I hear chefs like Gordon Ramsay say this and many, many others.

When a chef has boiled potatos or bacon or spinach...

Be it my family or Betty Crocker ... What are the "seasons" they are talking about????

[Please note] I am not asking "How much" but "What is"

  • 5
    Possible duplicate of In a recipe, how much is "to taste"?
    – Allison C
    Jan 18, 2019 at 16:42
  • 7
    @AllisonC disagree. The proposed duplicate is about the “how”, I read this more as a “what”. But both questions are related, imho.
    – Stephie
    Jan 18, 2019 at 16:57
  • @Allison_C Re-read the question please.
    – chrips
    Jan 18, 2019 at 20:23
  • @Chrips, the duplicate includes the "what" in the question, and expands on the "what" in the accepted answer. Any seasoning more specific than the ones in the existing question will also be recipe-specific and impossible to answer without that recipe.
    – Allison C
    Jan 18, 2019 at 20:30
  • 3
    @Chrips Please note that asking for clarification in comments is ok, but no matter how much users disagree, all interaction falls under the “Be Nice” rule.
    – Stephie
    Jan 19, 2019 at 12:55

3 Answers 3


Add your preferred level of salt and pepper

Seasoning usually refers to salt and black pepper, but occasionally to other flavor-enhancing ingredients in the dish such as acid (vinegar, lemon, etc.) and heat (red pepper, sriracha, etc.). "To taste" means to the degree you enjoy it.

  • 7
    Additional note: If the ingredients list contains spices, herbs or other intense flavors (e.g. vinegar or lemon juice) without giving a specific amount or just a range, that’s often an indication of the “what” the recipe writer thought of as “to taste” ingredients.
    – Stephie
    Jan 18, 2019 at 19:34
  • How would one know to extend beyond salt though? Not all foods deserve pepper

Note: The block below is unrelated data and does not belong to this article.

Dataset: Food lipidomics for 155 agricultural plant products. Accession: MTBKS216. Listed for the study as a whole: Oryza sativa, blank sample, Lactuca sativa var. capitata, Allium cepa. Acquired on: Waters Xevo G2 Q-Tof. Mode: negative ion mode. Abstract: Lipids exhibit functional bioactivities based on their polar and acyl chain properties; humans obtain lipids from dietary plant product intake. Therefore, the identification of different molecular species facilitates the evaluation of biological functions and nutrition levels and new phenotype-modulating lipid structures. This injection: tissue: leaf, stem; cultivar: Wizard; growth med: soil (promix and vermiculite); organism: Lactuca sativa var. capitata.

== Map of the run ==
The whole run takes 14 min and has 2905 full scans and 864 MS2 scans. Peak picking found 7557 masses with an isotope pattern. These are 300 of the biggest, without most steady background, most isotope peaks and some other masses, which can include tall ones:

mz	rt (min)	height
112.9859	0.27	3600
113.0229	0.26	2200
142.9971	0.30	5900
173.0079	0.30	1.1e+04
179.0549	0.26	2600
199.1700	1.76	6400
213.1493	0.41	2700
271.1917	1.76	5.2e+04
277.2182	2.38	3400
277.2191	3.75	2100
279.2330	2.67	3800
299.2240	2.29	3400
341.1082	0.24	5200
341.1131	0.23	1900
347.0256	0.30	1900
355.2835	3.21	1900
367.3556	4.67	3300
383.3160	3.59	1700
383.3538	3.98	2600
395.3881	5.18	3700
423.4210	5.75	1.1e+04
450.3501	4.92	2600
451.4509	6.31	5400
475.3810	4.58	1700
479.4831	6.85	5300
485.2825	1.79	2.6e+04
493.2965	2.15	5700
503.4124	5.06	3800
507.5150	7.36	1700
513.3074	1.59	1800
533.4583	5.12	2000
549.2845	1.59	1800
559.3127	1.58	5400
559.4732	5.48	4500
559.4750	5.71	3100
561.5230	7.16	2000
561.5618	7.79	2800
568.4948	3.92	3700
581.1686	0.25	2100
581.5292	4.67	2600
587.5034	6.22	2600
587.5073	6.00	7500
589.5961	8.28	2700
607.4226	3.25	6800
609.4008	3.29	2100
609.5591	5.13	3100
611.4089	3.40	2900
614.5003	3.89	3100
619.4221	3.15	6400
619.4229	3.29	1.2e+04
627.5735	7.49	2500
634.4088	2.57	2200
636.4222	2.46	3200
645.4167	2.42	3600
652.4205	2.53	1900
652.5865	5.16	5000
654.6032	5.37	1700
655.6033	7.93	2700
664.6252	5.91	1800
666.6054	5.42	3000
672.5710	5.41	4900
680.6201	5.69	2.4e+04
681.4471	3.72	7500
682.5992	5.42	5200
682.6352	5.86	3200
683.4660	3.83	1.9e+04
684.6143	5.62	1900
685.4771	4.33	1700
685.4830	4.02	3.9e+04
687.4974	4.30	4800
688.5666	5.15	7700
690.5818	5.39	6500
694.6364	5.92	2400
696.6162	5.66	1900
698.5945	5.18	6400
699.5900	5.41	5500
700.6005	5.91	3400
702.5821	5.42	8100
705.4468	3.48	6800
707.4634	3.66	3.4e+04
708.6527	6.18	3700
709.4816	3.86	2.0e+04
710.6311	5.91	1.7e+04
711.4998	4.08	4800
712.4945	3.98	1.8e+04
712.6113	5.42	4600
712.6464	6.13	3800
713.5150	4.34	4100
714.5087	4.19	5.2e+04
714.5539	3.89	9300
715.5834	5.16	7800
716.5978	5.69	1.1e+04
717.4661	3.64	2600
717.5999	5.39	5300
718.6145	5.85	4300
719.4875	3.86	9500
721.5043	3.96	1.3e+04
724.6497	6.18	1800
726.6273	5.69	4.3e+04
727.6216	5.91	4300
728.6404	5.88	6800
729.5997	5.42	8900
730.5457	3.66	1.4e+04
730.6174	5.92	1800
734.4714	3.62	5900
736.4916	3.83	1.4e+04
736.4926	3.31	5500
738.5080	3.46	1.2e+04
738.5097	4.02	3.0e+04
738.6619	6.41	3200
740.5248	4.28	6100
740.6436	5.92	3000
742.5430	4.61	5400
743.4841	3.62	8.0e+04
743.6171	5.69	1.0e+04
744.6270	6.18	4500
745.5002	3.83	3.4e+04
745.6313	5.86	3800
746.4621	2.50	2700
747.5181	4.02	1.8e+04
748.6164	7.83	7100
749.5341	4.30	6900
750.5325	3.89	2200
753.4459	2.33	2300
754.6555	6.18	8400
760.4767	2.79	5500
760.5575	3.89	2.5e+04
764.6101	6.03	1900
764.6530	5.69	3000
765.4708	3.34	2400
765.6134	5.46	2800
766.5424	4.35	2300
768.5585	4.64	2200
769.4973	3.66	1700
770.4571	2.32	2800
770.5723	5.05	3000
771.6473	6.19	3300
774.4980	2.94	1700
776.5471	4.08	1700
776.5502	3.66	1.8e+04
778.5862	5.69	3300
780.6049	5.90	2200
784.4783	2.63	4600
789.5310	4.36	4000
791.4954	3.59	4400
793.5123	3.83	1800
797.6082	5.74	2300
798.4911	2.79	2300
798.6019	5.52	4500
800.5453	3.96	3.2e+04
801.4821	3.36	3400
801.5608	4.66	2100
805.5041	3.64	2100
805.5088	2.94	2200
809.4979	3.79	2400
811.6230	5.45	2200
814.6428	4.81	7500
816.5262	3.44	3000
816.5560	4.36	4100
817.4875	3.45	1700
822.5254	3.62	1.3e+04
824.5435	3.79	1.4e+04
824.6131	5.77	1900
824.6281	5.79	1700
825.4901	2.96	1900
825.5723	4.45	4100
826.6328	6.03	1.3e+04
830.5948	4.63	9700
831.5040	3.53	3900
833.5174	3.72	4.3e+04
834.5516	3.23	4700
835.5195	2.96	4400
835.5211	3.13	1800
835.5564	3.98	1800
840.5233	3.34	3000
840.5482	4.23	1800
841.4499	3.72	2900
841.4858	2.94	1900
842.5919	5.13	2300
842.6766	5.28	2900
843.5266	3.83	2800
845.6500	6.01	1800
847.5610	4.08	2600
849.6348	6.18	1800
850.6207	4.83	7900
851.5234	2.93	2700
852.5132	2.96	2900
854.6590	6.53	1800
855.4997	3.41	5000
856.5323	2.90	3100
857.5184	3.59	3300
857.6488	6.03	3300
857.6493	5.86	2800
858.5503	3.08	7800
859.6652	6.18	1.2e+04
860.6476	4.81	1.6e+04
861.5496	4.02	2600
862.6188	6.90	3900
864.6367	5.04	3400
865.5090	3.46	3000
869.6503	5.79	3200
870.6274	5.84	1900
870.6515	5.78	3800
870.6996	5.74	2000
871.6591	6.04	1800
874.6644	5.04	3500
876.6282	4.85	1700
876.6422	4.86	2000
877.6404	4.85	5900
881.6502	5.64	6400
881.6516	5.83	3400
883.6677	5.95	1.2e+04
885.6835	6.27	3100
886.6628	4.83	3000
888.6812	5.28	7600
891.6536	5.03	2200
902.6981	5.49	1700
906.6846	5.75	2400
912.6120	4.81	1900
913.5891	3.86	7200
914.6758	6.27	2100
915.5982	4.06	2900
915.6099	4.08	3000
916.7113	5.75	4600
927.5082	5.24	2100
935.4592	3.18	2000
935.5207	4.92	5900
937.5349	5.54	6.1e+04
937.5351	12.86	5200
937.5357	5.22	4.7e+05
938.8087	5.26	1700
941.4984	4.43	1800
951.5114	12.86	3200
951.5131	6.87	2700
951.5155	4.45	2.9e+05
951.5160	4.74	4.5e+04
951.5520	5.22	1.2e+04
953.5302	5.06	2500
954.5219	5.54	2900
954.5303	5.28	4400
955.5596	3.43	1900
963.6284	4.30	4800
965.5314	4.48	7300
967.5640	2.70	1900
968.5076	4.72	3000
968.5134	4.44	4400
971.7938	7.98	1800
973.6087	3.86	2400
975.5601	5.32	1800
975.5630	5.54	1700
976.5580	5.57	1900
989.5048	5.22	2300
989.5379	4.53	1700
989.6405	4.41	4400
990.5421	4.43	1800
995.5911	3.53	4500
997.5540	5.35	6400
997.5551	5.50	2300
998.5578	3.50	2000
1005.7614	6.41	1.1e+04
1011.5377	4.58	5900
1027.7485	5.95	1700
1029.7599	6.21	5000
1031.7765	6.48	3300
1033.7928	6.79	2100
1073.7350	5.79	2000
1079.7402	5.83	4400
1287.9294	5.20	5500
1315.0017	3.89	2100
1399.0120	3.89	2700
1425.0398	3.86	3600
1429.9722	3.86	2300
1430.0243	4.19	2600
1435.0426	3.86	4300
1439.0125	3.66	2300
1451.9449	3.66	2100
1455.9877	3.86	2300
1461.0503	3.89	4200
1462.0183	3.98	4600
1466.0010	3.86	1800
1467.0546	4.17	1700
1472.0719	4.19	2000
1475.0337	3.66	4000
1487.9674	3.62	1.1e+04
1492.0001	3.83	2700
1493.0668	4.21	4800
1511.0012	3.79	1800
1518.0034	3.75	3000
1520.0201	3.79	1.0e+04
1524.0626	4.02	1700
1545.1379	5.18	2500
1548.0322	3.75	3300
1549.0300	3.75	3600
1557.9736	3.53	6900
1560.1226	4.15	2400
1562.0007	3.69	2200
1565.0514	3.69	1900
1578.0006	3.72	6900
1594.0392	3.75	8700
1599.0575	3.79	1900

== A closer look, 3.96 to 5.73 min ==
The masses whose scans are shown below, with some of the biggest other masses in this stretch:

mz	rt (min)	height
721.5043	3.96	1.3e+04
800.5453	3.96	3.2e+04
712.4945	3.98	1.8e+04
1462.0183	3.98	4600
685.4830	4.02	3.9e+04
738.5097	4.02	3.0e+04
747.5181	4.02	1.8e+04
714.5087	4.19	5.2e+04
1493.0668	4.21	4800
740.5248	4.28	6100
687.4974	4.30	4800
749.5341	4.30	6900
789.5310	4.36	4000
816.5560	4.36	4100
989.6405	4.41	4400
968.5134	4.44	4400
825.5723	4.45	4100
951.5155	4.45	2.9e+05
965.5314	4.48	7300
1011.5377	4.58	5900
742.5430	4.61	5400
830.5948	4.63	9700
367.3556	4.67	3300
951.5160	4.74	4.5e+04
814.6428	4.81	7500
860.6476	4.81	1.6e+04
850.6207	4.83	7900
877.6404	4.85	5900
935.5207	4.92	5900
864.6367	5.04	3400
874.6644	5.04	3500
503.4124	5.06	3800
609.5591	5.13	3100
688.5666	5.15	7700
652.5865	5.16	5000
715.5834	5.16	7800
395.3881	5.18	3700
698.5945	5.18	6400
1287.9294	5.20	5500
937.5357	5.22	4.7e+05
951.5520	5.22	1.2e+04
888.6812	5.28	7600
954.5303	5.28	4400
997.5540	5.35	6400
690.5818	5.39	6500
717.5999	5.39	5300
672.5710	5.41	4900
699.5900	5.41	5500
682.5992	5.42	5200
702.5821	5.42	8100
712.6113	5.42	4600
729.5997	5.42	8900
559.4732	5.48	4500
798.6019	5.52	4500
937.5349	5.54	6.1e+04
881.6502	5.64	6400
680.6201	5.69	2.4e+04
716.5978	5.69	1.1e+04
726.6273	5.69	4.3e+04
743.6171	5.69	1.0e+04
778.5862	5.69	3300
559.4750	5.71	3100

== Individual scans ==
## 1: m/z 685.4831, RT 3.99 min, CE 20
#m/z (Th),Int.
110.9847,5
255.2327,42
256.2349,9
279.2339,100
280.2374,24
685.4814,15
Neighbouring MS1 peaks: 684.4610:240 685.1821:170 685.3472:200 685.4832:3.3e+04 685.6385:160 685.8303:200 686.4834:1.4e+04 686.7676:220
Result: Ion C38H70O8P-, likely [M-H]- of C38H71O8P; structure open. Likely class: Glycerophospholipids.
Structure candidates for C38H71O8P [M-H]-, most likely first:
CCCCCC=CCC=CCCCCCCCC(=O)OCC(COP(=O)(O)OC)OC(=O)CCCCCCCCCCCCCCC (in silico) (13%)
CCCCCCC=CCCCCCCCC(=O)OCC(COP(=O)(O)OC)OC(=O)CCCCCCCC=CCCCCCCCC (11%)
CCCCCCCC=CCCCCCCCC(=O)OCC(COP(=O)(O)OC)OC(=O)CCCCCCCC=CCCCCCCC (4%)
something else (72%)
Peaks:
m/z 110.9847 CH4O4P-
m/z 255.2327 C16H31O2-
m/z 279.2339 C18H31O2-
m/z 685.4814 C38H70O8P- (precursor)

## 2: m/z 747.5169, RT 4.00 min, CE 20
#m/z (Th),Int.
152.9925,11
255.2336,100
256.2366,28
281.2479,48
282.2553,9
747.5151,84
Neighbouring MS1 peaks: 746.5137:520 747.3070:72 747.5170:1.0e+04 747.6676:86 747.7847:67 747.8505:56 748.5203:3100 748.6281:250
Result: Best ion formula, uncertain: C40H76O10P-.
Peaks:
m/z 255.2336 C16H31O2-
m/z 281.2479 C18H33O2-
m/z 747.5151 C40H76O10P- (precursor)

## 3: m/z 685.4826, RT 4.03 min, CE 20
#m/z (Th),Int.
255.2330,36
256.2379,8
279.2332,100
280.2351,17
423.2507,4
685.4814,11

– chrips
    Jan 18, 2019 at 20:21
  • 11
    Then, your "taste" for pepper on that food is zero. If you don't know, then you try adding a little and tasting (hence the "to taste"). I agree with this answer, the default definition for "seasoning" is salt and pepper. "To taste" makes the entire thing subject to your preference.
    – dwizum
    Jan 18, 2019 at 21:08
  • 1
    I was taught as I worked through the ranks of several kitchens that "Salt seasoning, pepper is flavour." I think by this, they meant that salt essentially alters how flavour is received, whereas pepper simply adds another level of flavour. In sweets, the parallel to salt would be sugar. Herbs/Lemon/Vinegar would all fall into the flavour category for me...
    – Doug
    Jan 22, 2019 at 11:28

to season

verb [ T ] UK ​ /ˈsiː.zən/ US ​ /ˈsiː.zən/

season verb [ T ] (FLAVOUR) ​ to improve the flavour of savoury food by adding salt, herbs, or spices when cooking or preparing it:

Drain the rice, stir in the salmon and season to taste (= so that it has the taste you like).


to season (v.)

"improve the flavor of by adding spices," c. 1300, from Old French assaisoner "to ripen, season," from a- "to" (see ad-) + root of season (n.) on the notion of fruit becoming more palatable as it ripens. Applied to timber by 1540s.



The nicest rule I've heard for seasoning (as opposed to flavoring) is:

"Not so much you can taste it, not so little you can't"

You can season with many things: salt, pepper, nutmeg, mace, Parmesan, anchovies, mustard, lemon juice.. I could go on. Seasoning enhances whatever you have decided are your main flavors. It shouldn't taste strong enough to confuse them, It should just make those flavors taste better.. 'more of themselves'.

  • 1
    @robin_betts someone really didn't like your seasoning ideas hahah.
    – chrips
    Jan 19, 2019 at 2:39
  • @Chrips They're not my ideas.. They come from classic, well-worn recipes from around the world. Jan 19, 2019 at 8:36
  • @robin_betts it was a joke because someone downvoted... I upvoted
    – chrips
    Jan 19, 2019 at 10:32
  • @Chrips Thank you! I guessed you had .. I can understand that some people might want to restrict the meaning of 'seasoning' more than this .. but I've found this distinction between 'seasoning' and 'flavoring' really helpful in my cooking.The idea that you might add just enough of something to enhance the main flavors.. but if you asked a diner what was in the dish, unless they were really trying, they couldn't identify that ingredient. Jan 19, 2019 at 11:04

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